Promising Hinterland looks my best chance

I KNOW the Paddy Power at Cheltenham today is the major contest of the weekend, but let’s start with the horse I consider my best ride over the two days, Hinterland in the first, a three-year-old hurdle.

He won by ten lengths at Auteuil in May and we think he’s very exciting. To look at him you would never guess he was only three and is more like a four-year-old with a win in the point-to-point fields under his belt.

He is a fine big, strapping, mature horse, who is working well. I schooled him last Tuesday week and he more than pleased me.

I’d imagine I will be riding Hinterland on the pace, out of trouble, and will be disappointed should he give punters any scares along the way.

I’m on Mon Parrain in the Paddy Power and he has been the medium of sustained support all week. The five-year-old came from France and has run two good races for Paul Nicholls.

He won by 22 lengths first time up at Sandown and then managed, somehow, to get beaten over the Aintree fences in the Topham.

He did everything right that day and still failed to deliver. Mon Parrain got tired from the elbow, but I’m still at a loss to explain the defeat.

The Paddy Power is always fiercely competitive and it would be ridiculous to be in anyway positive regarding the likely outcome.

Of course my horse has a serious chance, but I’m a big fan of Philip Hobbs’ Wishfull Thinking and he is the fly in the ointment.

He simply blew me away when winning at Aintree and then came over to the Punchestown festival and, conceding Blazing Tempo 21lbs, kicked her out of the way.

Blazing Tempo is a very good mare, but Wishfull Thinking made her look fourth division! To my way of thinking, he is a potential Gold Cup candidate.

If I was able to ride one horse, outside of those trained by Paul Nicholls and Willie Mullins, then he would be the choice.

Promising Anshan, third at Ascot two weeks ago, should go well in a handicap chase over three miles, three furlongs plus. The trip will be no problem, but my worry is that he is reappearing rather quickly and just wish this contest was next Saturday.

Oscargo is relatively unexposed in a handicap hurdle, but does lack experience. He won a maiden at Chepstow in March and has an each-way shout.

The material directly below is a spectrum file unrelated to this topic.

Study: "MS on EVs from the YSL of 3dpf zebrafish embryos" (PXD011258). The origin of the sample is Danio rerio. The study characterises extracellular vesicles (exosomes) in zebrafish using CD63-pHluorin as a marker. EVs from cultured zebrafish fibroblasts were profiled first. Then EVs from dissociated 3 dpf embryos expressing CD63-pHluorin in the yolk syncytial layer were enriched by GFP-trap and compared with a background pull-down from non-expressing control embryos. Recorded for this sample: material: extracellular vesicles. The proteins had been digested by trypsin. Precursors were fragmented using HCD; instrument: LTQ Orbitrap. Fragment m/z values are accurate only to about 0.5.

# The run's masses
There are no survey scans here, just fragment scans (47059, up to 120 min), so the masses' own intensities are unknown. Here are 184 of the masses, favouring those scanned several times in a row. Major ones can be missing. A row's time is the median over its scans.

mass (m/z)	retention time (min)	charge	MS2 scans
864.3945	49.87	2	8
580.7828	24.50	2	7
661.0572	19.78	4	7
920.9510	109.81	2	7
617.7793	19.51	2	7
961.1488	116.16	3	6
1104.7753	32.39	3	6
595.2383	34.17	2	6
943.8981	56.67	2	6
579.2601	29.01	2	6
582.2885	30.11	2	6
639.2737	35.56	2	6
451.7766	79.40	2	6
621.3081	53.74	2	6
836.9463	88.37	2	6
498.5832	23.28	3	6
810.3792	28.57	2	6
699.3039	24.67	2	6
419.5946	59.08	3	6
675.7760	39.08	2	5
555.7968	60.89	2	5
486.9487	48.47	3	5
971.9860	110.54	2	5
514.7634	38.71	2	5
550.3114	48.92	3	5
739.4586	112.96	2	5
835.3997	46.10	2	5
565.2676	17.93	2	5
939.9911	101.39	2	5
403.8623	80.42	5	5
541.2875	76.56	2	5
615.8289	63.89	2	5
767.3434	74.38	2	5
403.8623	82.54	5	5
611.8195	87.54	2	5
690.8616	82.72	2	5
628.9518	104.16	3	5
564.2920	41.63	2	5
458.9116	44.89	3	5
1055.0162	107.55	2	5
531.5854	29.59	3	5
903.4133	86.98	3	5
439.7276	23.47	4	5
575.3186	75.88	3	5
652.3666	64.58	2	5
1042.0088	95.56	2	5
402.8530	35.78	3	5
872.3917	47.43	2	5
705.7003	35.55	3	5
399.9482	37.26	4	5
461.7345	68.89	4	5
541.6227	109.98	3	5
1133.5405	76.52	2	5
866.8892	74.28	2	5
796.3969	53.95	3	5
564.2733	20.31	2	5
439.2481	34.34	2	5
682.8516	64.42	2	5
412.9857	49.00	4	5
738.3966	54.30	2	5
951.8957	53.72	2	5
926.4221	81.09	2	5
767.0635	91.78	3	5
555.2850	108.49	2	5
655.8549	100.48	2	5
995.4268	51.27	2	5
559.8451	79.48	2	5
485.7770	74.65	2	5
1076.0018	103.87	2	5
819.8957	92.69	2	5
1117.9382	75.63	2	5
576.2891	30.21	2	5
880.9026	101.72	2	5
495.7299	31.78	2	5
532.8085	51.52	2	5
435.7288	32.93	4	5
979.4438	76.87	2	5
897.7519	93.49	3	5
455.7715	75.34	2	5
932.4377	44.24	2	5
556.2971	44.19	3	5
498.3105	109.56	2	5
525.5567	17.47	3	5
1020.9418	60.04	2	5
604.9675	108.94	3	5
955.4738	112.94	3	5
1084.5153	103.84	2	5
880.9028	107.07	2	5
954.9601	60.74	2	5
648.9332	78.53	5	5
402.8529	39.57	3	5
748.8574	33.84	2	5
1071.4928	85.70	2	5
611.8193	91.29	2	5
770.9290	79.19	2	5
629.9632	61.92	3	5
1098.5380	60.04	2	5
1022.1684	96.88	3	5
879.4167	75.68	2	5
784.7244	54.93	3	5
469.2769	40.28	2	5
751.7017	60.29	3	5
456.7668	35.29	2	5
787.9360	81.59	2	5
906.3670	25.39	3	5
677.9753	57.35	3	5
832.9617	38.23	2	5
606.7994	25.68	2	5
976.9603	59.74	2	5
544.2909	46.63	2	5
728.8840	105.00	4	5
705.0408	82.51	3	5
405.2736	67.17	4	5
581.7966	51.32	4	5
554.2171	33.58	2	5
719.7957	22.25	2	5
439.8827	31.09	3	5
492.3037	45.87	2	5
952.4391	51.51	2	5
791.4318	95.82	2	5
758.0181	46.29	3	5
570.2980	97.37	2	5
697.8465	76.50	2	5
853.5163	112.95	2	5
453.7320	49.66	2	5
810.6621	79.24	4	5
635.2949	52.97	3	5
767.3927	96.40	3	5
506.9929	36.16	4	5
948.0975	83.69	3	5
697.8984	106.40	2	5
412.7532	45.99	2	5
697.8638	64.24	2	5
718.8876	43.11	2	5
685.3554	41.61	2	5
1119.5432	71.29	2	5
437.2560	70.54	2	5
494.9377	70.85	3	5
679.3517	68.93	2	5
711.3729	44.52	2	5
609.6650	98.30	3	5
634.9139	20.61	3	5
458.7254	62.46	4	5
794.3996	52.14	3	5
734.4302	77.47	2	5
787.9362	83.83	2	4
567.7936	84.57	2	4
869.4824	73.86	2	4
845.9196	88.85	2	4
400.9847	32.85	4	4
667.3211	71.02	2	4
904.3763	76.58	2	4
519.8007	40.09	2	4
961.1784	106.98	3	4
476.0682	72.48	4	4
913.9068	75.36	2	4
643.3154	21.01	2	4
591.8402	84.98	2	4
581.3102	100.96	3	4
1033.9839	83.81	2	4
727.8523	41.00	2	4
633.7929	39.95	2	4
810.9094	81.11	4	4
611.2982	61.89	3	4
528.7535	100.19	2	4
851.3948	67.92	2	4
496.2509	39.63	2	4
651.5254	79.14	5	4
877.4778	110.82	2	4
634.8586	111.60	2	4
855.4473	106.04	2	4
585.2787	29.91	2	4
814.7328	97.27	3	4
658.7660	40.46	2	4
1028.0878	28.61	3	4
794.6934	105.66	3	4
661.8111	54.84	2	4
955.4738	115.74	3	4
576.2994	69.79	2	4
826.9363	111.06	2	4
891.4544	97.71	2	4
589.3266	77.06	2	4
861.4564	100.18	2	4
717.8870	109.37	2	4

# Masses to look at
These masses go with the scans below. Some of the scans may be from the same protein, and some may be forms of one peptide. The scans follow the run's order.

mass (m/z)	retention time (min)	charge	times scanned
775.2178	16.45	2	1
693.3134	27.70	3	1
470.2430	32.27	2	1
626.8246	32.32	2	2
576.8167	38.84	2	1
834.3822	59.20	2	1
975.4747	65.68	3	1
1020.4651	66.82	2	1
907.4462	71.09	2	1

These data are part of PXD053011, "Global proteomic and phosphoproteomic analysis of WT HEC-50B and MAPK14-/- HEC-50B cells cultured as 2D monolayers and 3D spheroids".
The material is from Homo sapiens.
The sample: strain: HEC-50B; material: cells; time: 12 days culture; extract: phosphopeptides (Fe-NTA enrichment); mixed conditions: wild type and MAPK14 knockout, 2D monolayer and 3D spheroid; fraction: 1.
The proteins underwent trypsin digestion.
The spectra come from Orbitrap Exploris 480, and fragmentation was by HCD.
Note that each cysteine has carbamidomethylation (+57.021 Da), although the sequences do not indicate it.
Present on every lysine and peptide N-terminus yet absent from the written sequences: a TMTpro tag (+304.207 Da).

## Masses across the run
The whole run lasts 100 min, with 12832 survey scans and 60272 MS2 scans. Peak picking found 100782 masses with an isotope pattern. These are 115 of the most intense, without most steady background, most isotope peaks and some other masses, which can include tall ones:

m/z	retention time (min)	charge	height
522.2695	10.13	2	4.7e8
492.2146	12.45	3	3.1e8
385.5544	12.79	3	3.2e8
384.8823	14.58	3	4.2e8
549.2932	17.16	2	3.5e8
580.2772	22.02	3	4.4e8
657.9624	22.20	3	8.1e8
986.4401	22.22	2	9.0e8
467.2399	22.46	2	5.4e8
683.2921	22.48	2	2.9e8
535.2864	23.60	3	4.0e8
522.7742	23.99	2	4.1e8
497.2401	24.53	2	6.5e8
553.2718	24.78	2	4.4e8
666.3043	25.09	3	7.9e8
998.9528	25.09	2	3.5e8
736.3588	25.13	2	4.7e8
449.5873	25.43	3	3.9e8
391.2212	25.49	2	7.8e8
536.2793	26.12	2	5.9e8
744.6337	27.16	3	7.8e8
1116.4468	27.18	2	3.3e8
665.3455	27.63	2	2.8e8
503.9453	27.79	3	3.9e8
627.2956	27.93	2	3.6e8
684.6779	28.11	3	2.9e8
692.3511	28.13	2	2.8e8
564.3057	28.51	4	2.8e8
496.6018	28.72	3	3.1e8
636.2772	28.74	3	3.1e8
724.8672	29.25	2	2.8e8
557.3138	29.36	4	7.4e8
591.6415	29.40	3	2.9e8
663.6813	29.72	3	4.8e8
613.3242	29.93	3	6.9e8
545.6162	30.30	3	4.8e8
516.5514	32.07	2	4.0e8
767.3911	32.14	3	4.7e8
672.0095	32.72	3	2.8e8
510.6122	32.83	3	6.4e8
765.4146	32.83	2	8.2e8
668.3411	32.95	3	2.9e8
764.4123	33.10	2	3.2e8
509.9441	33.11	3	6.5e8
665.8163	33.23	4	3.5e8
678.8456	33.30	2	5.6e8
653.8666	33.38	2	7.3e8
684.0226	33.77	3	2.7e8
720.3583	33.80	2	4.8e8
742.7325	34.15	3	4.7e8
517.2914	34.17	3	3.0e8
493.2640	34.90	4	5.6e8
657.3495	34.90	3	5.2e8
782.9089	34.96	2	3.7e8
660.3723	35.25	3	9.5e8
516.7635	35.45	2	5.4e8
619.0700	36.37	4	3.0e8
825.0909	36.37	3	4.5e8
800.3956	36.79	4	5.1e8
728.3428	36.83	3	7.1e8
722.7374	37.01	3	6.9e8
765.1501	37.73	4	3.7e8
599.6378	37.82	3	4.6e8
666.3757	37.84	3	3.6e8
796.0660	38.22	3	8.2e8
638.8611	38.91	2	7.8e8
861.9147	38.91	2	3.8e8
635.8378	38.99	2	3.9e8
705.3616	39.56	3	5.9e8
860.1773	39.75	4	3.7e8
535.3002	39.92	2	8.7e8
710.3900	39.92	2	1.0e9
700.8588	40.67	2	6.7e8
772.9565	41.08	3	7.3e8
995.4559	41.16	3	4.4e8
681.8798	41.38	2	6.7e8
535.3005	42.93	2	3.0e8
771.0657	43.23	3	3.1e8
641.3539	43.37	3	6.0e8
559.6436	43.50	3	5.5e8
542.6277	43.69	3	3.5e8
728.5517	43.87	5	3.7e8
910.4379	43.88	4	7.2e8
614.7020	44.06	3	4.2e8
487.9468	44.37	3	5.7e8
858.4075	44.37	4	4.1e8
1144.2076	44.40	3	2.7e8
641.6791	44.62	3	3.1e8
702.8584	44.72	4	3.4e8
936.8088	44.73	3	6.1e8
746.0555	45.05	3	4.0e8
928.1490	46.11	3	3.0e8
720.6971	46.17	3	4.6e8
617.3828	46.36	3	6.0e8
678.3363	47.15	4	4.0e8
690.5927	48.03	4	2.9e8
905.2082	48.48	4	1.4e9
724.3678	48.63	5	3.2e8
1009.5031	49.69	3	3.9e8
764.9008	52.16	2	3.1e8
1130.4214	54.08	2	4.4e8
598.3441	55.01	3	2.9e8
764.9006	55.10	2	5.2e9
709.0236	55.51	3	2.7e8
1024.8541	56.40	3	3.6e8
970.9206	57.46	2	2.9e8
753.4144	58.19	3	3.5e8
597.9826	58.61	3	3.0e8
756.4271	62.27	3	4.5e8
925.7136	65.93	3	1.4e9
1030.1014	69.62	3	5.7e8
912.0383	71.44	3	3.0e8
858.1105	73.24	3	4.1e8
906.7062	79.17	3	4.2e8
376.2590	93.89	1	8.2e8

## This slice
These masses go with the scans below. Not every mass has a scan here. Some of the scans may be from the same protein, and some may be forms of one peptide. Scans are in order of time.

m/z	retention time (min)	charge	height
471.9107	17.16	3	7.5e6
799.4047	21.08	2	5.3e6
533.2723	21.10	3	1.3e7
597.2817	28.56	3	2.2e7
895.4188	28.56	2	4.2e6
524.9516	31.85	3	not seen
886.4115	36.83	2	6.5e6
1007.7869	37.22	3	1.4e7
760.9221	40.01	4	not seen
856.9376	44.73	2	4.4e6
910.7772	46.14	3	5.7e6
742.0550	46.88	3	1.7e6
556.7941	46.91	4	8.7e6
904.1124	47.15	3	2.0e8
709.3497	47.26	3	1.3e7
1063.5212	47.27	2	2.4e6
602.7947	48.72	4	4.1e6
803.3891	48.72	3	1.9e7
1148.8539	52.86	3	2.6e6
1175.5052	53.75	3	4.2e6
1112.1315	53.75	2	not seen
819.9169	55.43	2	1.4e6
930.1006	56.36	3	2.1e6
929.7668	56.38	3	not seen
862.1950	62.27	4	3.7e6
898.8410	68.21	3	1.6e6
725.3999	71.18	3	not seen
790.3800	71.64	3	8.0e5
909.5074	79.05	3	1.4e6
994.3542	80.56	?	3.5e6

And then there’s Edgardo Sol in another handicap hurdle. We could probably describe him as being famous for all of the wrong reasons.

He is, of course, the horse I partnered when incurring that five-day whip ban at Aintree. His jumping was unbelievable that day, but in a hurdle race that will be nowhere near as important.

I napped him when he won at Aintree, at a tasty 7-1 to boot, but I’m not half as confident on this occasion.

I end aboard Join Together in a novice chase. He fell five out, when travelling well, at Chepstow, but is actually a fine jumper.

If Restless Harry takes to fences he will be hard to beat. But unless his technique at this game, compared to jumping hurdles, is markedly different then he could be vulnerable. Let’s just say I won’t be tracking him anyway.

I’m at Cheltenham again tomorrow and kick away with Al Ferof in a novice chase. He completed a hat-trick of successes at the Cheltenham festival in March, landing the Supreme Novices’ Hurdle.

He’s a class act, but it did take him a run or two last season to hit top gear and the main priority now will be a clear round.

So, it will a clear round first and then winning after that. Mind you I have never won on a horse that didn’t manage a clear round!

Woolcombe Folly ran solidly behind Tataniano at Chepstow and is ready to rock and roll in a conditions chase. I don’t know if he’s good enough, but was at his best this time last year.

Sanctuaire has to hump top weight in the Greatwood Hurdle. As far as he’s concerned all that matters is what side of the bed he has got out of.

In another handicap hurdle Rangitoto has just flattered to deceive too often for my liking and I’m only hoping for the best with him.

Polisky is a live one in what appears a hot enough Grade 2 novice hurdle. He probably has a little to prove, but Paul fancies him.

I end on Salubrious in the bumper. He won by 21 lengths for Pam Sly at Stratford and Paul obviously liked what he saw and bought the horse.

Pam is not slow, so how much improvement will be forthcoming remains to be seen. Willie Mullins runs a couple in the race and I’d say Supreme Carolina won’t be far away.

Three of Willie’s I want to recommend at Naas and Navan are Quel Esprit, Boston Bob and Mikael d’Haguenet.

I will be especially interested in Mikael at Navan tomorrow. I’ve been riding him a fair bit in his work of late and feel he might be coming back to something like his best.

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Saturday, September 18, 2021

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